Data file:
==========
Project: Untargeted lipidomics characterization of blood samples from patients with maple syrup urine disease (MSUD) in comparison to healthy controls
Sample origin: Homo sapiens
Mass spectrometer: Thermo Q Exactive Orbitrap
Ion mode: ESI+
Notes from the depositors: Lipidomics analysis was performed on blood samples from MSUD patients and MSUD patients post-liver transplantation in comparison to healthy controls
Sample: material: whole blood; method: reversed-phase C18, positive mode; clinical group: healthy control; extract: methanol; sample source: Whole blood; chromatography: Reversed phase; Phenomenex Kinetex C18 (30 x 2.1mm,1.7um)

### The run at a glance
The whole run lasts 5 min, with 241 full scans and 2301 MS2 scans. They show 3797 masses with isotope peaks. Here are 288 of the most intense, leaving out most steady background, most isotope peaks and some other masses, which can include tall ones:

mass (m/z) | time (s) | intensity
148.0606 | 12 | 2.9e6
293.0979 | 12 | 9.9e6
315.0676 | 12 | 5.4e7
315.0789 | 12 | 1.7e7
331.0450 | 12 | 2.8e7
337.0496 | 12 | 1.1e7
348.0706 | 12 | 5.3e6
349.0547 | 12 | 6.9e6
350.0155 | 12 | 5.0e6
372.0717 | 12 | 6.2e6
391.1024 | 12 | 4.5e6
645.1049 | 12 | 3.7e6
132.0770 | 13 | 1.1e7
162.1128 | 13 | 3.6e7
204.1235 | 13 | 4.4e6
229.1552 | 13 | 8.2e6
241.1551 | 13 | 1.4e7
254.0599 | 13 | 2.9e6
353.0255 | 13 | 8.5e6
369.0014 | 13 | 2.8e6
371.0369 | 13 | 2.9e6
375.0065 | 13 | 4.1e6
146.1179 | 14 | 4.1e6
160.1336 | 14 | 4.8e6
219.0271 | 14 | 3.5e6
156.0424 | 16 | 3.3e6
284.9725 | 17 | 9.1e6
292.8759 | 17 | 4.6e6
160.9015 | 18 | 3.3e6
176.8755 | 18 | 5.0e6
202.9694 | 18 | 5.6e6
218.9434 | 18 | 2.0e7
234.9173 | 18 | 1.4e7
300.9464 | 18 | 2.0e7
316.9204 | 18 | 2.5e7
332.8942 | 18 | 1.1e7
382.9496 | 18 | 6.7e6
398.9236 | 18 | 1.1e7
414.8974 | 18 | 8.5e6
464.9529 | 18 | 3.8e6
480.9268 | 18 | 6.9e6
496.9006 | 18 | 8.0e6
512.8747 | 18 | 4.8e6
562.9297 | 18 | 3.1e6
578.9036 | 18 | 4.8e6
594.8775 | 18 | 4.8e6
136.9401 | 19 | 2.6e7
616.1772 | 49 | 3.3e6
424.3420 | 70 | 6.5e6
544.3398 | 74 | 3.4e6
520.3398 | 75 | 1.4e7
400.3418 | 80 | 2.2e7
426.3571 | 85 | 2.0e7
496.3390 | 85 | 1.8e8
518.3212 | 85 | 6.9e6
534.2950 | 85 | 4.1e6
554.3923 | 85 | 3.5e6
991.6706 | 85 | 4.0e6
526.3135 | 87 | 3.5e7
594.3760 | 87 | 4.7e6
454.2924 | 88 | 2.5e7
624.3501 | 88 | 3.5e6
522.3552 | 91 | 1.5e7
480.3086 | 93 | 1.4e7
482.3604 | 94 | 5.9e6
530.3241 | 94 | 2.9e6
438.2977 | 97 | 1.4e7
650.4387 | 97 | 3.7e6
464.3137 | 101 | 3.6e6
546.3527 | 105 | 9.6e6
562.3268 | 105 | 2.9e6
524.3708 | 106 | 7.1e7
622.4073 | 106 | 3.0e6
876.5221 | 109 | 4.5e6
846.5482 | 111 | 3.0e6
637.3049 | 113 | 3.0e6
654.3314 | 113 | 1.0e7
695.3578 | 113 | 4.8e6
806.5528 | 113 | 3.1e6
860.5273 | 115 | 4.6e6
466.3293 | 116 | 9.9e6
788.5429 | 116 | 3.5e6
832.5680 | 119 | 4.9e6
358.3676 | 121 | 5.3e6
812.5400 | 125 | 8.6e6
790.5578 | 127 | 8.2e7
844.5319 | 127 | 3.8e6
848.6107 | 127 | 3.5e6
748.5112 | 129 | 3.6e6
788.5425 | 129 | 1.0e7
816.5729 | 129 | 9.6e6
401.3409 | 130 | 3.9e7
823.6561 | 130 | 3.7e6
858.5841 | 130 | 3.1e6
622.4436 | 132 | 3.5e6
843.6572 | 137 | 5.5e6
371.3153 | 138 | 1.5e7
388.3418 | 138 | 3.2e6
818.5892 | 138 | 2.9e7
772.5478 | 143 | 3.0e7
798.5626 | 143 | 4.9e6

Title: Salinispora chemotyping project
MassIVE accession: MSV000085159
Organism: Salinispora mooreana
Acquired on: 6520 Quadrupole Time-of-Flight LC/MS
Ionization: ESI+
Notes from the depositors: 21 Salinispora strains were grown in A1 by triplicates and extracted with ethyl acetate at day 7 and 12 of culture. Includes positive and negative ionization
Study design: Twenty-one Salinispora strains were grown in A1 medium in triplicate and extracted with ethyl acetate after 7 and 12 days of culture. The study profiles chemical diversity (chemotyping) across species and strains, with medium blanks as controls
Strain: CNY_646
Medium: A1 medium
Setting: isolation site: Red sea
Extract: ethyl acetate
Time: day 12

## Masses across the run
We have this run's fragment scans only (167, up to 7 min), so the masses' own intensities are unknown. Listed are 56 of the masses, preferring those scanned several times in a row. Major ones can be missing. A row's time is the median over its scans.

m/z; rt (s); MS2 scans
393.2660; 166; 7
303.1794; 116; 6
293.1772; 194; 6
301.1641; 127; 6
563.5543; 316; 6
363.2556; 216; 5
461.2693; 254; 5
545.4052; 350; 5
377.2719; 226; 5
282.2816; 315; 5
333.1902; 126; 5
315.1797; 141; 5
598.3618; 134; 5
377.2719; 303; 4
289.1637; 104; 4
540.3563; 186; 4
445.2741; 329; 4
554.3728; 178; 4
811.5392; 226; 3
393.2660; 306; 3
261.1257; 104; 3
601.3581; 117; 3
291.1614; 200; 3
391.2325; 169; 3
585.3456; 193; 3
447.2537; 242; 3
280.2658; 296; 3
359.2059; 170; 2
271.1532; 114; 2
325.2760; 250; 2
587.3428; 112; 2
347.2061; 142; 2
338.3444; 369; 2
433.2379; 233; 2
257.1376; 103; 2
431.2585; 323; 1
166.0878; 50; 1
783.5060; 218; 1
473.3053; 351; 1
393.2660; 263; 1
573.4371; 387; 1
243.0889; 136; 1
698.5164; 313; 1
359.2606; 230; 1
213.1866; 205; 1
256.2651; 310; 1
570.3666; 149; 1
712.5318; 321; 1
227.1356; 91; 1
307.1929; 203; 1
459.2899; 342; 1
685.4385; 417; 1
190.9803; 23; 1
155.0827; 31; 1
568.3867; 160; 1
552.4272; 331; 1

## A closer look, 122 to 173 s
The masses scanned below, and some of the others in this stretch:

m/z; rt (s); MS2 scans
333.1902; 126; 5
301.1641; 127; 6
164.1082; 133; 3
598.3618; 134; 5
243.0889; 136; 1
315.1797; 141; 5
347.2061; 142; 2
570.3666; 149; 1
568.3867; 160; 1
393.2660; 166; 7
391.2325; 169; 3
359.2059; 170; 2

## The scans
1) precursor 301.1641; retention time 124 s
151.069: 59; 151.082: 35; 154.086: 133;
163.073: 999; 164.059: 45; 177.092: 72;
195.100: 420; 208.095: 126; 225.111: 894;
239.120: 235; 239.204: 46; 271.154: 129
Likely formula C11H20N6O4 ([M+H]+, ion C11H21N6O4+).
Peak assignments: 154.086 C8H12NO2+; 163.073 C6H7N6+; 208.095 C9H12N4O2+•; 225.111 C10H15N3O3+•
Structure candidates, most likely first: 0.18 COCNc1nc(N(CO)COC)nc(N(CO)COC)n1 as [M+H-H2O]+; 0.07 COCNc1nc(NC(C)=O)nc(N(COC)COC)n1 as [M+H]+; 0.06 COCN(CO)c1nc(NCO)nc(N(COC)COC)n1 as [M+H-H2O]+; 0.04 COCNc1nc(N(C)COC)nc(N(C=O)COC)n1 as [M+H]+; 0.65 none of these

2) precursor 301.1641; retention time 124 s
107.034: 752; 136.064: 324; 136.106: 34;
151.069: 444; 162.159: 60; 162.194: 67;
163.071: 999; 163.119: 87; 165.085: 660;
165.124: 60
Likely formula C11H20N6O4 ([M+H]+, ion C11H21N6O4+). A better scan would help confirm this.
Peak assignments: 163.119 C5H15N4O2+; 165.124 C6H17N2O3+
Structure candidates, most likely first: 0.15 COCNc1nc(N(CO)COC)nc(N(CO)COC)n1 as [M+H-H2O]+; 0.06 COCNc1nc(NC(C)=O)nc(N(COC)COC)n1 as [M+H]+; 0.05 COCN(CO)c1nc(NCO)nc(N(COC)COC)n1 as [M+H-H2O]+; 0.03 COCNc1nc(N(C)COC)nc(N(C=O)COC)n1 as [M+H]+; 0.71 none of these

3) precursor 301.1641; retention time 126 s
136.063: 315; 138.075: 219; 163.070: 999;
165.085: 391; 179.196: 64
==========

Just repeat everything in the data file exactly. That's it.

Project: Untargeted lipidomics characterization of blood samples from patients with maple syrup urine disease (MSUD) in comparison to healthy controls
Sample origin: Homo sapiens
Mass spectrometer: Thermo Q Exactive Orbitrap
Ion mode: ESI+
Notes from the depositors: Lipidomics analysis was performed on blood samples from MSUD patients and MSUD patients post-liver transplantation in comparison to healthy controls
Sample: material: whole blood; method: reversed-phase C18, positive mode; clinical group: healthy control; extract: methanol; sample source: Whole blood; chromatography: Reversed phase; Phenomenex Kinetex C18 (30 x 2.1mm,1.7um)

### The run at a glance
The whole run lasts 5 min, with 241 full scans and 2301 MS2 scans. They show 3797 masses with isotope peaks. Here are 288 of the most intense, leaving out most steady background, most isotope peaks and some other masses, which can include tall ones:

mass (m/z) | time (s) | intensity
148.0606 | 12 | 2.9e6
293.0979 | 12 | 9.9e6
315.0676 | 12 | 5.4e7
315.0789 | 12 | 1.7e7
331.0450 | 12 | 2.8e7
337.0496 | 12 | 1.1e7
348.0706 | 12 | 5.3e6
349.0547 | 12 | 6.9e6
350.0155 | 12 | 5.0e6
372.0717 | 12 | 6.2e6
391.1024 | 12 | 4.5e6
645.1049 | 12 | 3.7e6
132.0770 | 13 | 1.1e7
162.1128 | 13 | 3.6e7
204.1235 | 13 | 4.4e6
229.1552 | 13 | 8.2e6
241.1551 | 13 | 1.4e7
254.0599 | 13 | 2.9e6
353.0255 | 13 | 8.5e6
369.0014 | 13 | 2.8e6
371.0369 | 13 | 2.9e6
375.0065 | 13 | 4.1e6
146.1179 | 14 | 4.1e6
160.1336 | 14 | 4.8e6
219.0271 | 14 | 3.5e6
156.0424 | 16 | 3.3e6
284.9725 | 17 | 9.1e6
292.8759 | 17 | 4.6e6
160.9015 | 18 | 3.3e6
176.8755 | 18 | 5.0e6
202.9694 | 18 | 5.6e6
218.9434 | 18 | 2.0e7
234.9173 | 18 | 1.4e7
300.9464 | 18 | 2.0e7
316.9204 | 18 | 2.5e7
332.8942 | 18 | 1.1e7
382.9496 | 18 | 6.7e6
398.9236 | 18 | 1.1e7
414.8974 | 18 | 8.5e6
464.9529 | 18 | 3.8e6
480.9268 | 18 | 6.9e6
496.9006 | 18 | 8.0e6
512.8747 | 18 | 4.8e6
562.9297 | 18 | 3.1e6
578.9036 | 18 | 4.8e6
594.8775 | 18 | 4.8e6
136.9401 | 19 | 2.6e7
616.1772 | 49 | 3.3e6
424.3420 | 70 | 6.5e6
544.3398 | 74 | 3.4e6
520.3398 | 75 | 1.4e7
400.3418 | 80 | 2.2e7
426.3571 | 85 | 2.0e7
496.3390 | 85 | 1.8e8
518.3212 | 85 | 6.9e6
534.2950 | 85 | 4.1e6
554.3923 | 85 | 3.5e6
991.6706 | 85 | 4.0e6
526.3135 | 87 | 3.5e7
594.3760 | 87 | 4.7e6
454.2924 | 88 | 2.5e7
624.3501 | 88 | 3.5e6
522.3552 | 91 | 1.5e7
480.3086 | 93 | 1.4e7
482.3604 | 94 | 5.9e6
530.3241 | 94 | 2.9e6
438.2977 | 97 | 1.4e7
650.4387 | 97 | 3.7e6
464.3137 | 101 | 3.6e6
546.3527 | 105 | 9.6e6
562.3268 | 105 | 2.9e6
524.3708 | 106 | 7.1e7
622.4073 | 106 | 3.0e6
876.5221 | 109 | 4.5e6
846.5482 | 111 | 3.0e6
637.3049 | 113 | 3.0e6
654.3314 | 113 | 1.0e7
695.3578 | 113 | 4.8e6
806.5528 | 113 | 3.1e6
860.5273 | 115 | 4.6e6
466.3293 | 116 | 9.9e6
788.5429 | 116 | 3.5e6
832.5680 | 119 | 4.9e6
358.3676 | 121 | 5.3e6
812.5400 | 125 | 8.6e6
790.5578 | 127 | 8.2e7
844.5319 | 127 | 3.8e6
848.6107 | 127 | 3.5e6
748.5112 | 129 | 3.6e6
788.5425 | 129 | 1.0e7
816.5729 | 129 | 9.6e6
401.3409 | 130 | 3.9e7
823.6561 | 130 | 3.7e6
858.5841 | 130 | 3.1e6
622.4436 | 132 | 3.5e6
843.6572 | 137 | 5.5e6
371.3153 | 138 | 1.5e7
388.3418 | 138 | 3.2e6
818.5892 | 138 | 2.9e7
772.5478 | 143 | 3.0e7
798.5626 | 143 | 4.9e6

Title: Salinispora chemotyping project
MassIVE accession: MSV000085159
Organism: Salinispora mooreana
Acquired on: 6520 Quadrupole Time-of-Flight LC/MS
Ionization: ESI+
Notes from the depositors: 21 Salinispora strains were grown in A1 by triplicates and extracted with ethyl acetate at day 7 and 12 of culture. Includes positive and negative ionization
Study design: Twenty-one Salinispora strains were grown in A1 medium in triplicate and extracted with ethyl acetate after 7 and 12 days of culture. The study profiles chemical diversity (chemotyping) across species and strains, with medium blanks as controls
Strain: CNY_646
Medium: A1 medium
Setting: isolation site: Red sea
Extract: ethyl acetate
Time: day 12

## Masses across the run
We have this run's fragment scans only (167, up to 7 min), so the masses' own intensities are unknown. Listed are 56 of the masses, preferring those scanned several times in a row. Major ones can be missing. A row's time is the median over its scans.

m/z; rt (s); MS2 scans
393.2660; 166; 7
303.1794; 116; 6
293.1772; 194; 6
301.1641; 127; 6
563.5543; 316; 6
363.2556; 216; 5
461.2693; 254; 5
545.4052; 350; 5
377.2719; 226; 5
282.2816; 315; 5
333.1902; 126; 5
315.1797; 141; 5
598.3618; 134; 5
377.2719; 303; 4
289.1637; 104; 4
540.3563; 186; 4
445.2741; 329; 4
554.3728; 178; 4
811.5392; 226; 3
393.2660; 306; 3
261.1257; 104; 3
601.3581; 117; 3
291.1614; 200; 3
391.2325; 169; 3
585.3456; 193; 3
447.2537; 242; 3
280.2658; 296; 3
359.2059; 170; 2
271.1532; 114; 2
325.2760; 250; 2
587.3428; 112; 2
347.2061; 142; 2
338.3444; 369; 2
433.2379; 233; 2
257.1376; 103; 2
431.2585; 323; 1
166.0878; 50; 1
783.5060; 218; 1
473.3053; 351; 1
393.2660; 263; 1
573.4371; 387; 1
243.0889; 136; 1
698.5164; 313; 1
359.2606; 230; 1
213.1866; 205; 1
256.2651; 310; 1
570.3666; 149; 1
712.5318; 321; 1
227.1356; 91; 1
307.1929; 203; 1
459.2899; 342; 1
685.4385; 417; 1
190.9803; 23; 1
155.0827; 31; 1
568.3867; 160; 1
552.4272; 331; 1

## A closer look, 122 to 173 s
The masses scanned below, and some of the others in this stretch:

m/z; rt (s); MS2 scans
333.1902; 126; 5
301.1641; 127; 6
164.1082; 133; 3
598.3618; 134; 5
243.0889; 136; 1
315.1797; 141; 5
347.2061; 142; 2
570.3666; 149; 1
568.3867; 160; 1
393.2660; 166; 7
391.2325; 169; 3
359.2059; 170; 2

## The scans
1) precursor 301.1641; retention time 124 s
151.069: 59; 151.082: 35; 154.086: 133;
163.073: 999; 164.059: 45; 177.092: 72;
195.100: 420; 208.095: 126; 225.111: 894;
239.120: 235; 239.204: 46; 271.154: 129
Likely formula C11H20N6O4 ([M+H]+, ion C11H21N6O4+).
Peak assignments: 154.086 C8H12NO2+; 163.073 C6H7N6+; 208.095 C9H12N4O2+•; 225.111 C10H15N3O3+•
Structure candidates, most likely first: 0.18 COCNc1nc(N(CO)COC)nc(N(CO)COC)n1 as [M+H-H2O]+; 0.07 COCNc1nc(NC(C)=O)nc(N(COC)COC)n1 as [M+H]+; 0.06 COCN(CO)c1nc(NCO)nc(N(COC)COC)n1 as [M+H-H2O]+; 0.04 COCNc1nc(N(C)COC)nc(N(C=O)COC)n1 as [M+H]+; 0.65 none of these

2) precursor 301.1641; retention time 124 s
107.034: 752; 136.064: 324; 136.106: 34;
151.069: 444; 162.159: 60; 162.194: 67;
163.071: 999; 163.119: 87; 165.085: 660;
165.124: 60
Likely formula C11H20N6O4 ([M+H]+, ion C11H21N6O4+). A better scan would help confirm this.
Peak assignments: 163.119 C5H15N4O2+; 165.124 C6H17N2O3+
Structure candidates, most likely first: 0.15 COCNc1nc(N(CO)COC)nc(N(CO)COC)n1 as [M+H-H2O]+; 0.06 COCNc1nc(NC(C)=O)nc(N(COC)COC)n1 as [M+H]+; 0.05 COCN(CO)c1nc(NCO)nc(N(COC)COC)n1 as [M+H-H2O]+; 0.03 COCNc1nc(N(C)COC)nc(N(C=O)COC)n1 as [M+H]+; 0.71 none of these

3) precursor 301.1641; retention time 126 s
136.063: 315; 138.075: 219; 163.070: 999;
165.085: 391; 179.196: 64